Endothelial adenosine A2a receptor-mediated glycolysis is essential for pathological retinal angiogenesis.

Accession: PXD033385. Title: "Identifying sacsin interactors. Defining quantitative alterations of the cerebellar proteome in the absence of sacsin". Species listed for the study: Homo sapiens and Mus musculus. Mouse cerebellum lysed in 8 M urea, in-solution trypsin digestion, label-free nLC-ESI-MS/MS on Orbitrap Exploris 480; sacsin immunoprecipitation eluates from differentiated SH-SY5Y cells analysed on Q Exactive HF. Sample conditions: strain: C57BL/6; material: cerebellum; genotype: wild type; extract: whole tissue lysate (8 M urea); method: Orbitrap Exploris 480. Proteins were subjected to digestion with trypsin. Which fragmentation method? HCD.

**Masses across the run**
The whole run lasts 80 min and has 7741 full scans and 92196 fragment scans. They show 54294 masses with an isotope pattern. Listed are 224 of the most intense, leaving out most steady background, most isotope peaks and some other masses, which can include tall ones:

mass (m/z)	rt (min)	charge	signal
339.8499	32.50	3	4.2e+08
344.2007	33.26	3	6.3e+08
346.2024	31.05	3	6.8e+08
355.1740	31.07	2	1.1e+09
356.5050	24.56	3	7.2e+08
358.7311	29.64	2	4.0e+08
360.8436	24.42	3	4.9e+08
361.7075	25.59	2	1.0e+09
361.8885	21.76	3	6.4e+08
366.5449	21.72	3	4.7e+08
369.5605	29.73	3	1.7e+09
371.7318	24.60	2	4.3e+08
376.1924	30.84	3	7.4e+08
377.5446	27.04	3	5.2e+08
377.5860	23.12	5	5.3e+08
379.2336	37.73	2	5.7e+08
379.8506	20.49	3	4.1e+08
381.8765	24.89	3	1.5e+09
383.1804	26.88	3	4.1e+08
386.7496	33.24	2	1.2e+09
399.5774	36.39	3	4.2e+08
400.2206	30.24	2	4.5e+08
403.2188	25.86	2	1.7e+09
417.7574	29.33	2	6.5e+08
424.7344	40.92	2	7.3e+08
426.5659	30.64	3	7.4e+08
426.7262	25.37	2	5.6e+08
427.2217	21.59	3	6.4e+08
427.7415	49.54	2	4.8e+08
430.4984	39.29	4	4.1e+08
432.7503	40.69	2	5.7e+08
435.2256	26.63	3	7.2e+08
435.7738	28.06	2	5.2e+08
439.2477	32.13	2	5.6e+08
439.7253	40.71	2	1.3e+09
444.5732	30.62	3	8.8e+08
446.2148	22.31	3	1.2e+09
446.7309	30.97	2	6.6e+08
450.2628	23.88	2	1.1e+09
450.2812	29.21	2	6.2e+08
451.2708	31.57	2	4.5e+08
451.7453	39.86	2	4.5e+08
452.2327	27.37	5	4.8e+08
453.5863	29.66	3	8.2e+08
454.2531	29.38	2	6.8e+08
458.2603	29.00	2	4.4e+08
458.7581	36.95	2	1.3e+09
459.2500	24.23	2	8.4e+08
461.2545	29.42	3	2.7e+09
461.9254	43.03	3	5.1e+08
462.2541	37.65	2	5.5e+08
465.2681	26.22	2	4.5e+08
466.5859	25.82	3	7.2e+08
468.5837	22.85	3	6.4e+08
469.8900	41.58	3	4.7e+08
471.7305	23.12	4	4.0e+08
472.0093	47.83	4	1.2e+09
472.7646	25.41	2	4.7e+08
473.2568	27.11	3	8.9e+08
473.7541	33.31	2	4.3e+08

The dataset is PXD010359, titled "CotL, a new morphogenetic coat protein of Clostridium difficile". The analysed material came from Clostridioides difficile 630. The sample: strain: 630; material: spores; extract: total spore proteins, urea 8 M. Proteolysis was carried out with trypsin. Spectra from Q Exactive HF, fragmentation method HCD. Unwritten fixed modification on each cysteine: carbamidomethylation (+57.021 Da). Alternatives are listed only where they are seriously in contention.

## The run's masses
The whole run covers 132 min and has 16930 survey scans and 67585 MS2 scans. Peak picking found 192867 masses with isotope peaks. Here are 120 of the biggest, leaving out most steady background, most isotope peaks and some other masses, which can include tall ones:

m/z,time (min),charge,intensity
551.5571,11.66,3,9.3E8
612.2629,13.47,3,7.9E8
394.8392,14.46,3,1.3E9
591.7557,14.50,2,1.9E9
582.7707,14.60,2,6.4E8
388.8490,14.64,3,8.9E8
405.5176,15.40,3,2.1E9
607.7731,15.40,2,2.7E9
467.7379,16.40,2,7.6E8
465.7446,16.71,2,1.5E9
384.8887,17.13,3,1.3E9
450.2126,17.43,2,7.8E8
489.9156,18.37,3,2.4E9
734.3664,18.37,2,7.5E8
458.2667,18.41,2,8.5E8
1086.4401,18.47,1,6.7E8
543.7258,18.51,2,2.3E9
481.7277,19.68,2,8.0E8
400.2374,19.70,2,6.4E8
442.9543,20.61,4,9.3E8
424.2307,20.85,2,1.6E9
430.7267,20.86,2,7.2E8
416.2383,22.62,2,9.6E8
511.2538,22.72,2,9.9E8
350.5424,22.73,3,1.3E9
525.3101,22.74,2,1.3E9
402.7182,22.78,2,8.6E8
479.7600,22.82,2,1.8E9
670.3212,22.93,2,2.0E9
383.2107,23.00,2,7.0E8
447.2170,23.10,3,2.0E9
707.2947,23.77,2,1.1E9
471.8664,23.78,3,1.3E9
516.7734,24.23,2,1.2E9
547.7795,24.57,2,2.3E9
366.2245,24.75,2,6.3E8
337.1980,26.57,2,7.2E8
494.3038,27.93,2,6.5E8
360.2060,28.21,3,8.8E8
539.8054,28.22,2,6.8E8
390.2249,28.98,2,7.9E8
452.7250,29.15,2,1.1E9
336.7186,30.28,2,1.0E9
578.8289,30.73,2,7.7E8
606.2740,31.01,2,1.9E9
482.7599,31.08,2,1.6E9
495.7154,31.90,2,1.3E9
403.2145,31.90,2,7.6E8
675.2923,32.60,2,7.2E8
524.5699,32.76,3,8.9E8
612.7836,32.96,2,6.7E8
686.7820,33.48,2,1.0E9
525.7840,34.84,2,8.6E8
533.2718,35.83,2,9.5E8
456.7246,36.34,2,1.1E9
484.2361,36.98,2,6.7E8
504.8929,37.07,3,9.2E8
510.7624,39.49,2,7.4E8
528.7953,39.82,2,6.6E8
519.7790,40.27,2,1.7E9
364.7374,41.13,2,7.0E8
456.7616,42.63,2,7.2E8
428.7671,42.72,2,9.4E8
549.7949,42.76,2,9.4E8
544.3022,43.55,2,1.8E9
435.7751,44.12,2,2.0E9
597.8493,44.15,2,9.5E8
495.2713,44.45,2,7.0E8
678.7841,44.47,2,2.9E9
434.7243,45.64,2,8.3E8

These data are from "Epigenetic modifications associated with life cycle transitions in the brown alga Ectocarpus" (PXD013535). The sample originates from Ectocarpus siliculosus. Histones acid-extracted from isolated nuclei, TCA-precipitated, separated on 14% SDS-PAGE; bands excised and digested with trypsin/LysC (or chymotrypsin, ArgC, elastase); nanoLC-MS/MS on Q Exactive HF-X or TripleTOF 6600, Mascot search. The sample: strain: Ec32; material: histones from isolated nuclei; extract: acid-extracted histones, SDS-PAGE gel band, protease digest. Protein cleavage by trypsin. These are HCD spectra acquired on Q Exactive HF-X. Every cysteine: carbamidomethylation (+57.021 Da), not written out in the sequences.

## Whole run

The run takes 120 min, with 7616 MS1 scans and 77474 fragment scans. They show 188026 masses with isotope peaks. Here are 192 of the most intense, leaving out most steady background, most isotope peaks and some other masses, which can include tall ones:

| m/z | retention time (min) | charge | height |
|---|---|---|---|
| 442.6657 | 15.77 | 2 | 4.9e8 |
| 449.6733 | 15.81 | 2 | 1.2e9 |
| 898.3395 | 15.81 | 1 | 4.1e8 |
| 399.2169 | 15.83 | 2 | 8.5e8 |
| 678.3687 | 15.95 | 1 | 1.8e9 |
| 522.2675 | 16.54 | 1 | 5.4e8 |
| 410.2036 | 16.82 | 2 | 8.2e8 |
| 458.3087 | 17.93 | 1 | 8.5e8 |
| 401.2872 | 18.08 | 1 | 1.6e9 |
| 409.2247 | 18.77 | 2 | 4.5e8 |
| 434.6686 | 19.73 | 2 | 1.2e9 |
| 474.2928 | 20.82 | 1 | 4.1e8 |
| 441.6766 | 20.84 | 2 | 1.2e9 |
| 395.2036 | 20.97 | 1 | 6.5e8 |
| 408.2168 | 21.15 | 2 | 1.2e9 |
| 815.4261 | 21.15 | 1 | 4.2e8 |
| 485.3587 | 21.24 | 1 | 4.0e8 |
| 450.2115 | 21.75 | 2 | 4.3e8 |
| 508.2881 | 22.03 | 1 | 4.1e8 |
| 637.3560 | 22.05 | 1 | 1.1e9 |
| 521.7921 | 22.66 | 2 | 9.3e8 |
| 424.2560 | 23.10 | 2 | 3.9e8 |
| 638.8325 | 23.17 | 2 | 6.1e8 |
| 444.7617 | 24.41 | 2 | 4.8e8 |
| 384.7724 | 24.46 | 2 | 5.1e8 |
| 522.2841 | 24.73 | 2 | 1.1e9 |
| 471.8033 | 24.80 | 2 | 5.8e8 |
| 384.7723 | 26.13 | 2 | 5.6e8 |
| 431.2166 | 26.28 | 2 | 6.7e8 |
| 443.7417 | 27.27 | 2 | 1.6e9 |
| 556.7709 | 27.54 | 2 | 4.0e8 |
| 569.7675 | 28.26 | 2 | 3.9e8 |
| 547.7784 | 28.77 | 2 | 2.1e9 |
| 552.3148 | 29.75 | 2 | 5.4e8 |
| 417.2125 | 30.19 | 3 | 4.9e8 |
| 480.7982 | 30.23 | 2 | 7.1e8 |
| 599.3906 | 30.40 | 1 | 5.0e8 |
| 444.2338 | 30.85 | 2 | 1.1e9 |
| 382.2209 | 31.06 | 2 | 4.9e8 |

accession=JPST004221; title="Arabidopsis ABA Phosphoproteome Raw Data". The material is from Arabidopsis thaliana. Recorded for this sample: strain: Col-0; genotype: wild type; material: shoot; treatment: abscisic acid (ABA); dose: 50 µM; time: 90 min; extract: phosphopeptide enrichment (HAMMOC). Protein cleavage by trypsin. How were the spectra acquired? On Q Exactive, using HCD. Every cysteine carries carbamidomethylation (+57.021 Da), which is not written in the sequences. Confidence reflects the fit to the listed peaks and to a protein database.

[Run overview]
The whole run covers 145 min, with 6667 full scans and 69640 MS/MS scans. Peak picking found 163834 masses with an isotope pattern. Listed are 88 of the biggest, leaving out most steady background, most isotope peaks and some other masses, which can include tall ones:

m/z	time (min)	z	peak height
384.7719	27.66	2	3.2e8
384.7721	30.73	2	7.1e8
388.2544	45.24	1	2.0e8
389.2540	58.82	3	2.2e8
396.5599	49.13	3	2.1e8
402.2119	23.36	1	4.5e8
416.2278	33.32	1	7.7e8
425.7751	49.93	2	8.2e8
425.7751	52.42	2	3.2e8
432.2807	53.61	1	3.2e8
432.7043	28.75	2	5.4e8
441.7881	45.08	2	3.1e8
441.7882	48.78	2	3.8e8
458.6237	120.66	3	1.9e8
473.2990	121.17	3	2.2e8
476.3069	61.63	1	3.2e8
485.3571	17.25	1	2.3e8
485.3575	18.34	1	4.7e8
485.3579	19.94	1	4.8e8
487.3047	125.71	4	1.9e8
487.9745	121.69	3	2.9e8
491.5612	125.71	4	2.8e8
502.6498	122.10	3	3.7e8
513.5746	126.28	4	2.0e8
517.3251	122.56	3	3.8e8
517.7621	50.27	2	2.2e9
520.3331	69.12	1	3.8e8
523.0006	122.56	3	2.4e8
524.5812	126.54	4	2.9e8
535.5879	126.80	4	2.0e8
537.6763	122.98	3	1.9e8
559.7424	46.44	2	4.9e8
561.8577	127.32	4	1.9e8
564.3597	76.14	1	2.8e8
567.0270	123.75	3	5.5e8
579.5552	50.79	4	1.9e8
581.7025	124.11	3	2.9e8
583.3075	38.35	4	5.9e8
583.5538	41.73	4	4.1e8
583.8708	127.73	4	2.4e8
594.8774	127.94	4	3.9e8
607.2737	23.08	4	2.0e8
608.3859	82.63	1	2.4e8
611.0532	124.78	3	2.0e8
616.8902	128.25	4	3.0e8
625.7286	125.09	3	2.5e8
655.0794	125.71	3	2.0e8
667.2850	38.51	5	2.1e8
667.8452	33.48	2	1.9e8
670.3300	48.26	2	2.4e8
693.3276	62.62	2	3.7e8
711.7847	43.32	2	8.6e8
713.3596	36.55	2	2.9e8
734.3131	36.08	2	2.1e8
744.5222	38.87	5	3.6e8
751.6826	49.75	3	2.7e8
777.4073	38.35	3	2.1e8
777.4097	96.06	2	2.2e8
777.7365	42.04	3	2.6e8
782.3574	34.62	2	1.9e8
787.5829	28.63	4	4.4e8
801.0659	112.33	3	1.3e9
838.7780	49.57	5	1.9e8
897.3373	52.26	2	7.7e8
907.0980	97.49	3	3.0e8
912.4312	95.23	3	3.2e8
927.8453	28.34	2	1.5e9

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Adenosine/adenosine receptor-mediated signaling has been implicated in the development of various ischemic diseases, including ischemic retinopathies. Here, we show that the adenosine A2a receptor (ADORA2A) promotes hypoxia-inducible transcription factor-1 (HIF-1)-dependent endothelial cell glycolysis, which is crucial for pathological angiogenesis in proliferative retinopathies. Adora2a expression is markedly increased in the retina of mice with oxygen-induced retinopathy (OIR). Endothelial cell-specific, but not macrophage-specific Adora2a deletion decreases key glycolytic enzymes and reduces pathological neovascularization in the OIR mice. In human primary retinal microvascular endothelial cells, hypoxia induces the expression of ADORA2A by activating HIF-2. ADORA2A knockdown decreases hypoxia-induced glycolytic enzyme expression, glycolytic flux, and endothelial cell proliferation, sprouting and tubule formation. Mechanistically, ADORA2A activation promotes the transcriptional induction of glycolytic enzymes via ERK- and Akt-dependent translational activation of HIF-1 protein. Taken together, these findings advance translation of ADORA2A as a therapeutic target in the treatment of proliferative retinopathies and other diseases dependent on pathological angiogenesis.Pathological angiogenesis in the retina is a major cause of blindness. Here the authors show that adenosine receptor A2A drives pathological angiogenesis in the oxygen-induced retinopathy mouse model by promoting glycolysis in endothelial cells via the ERK/Akt/HIF-1 pathway, thereby suggesting new therapeutic targets for disease treatment.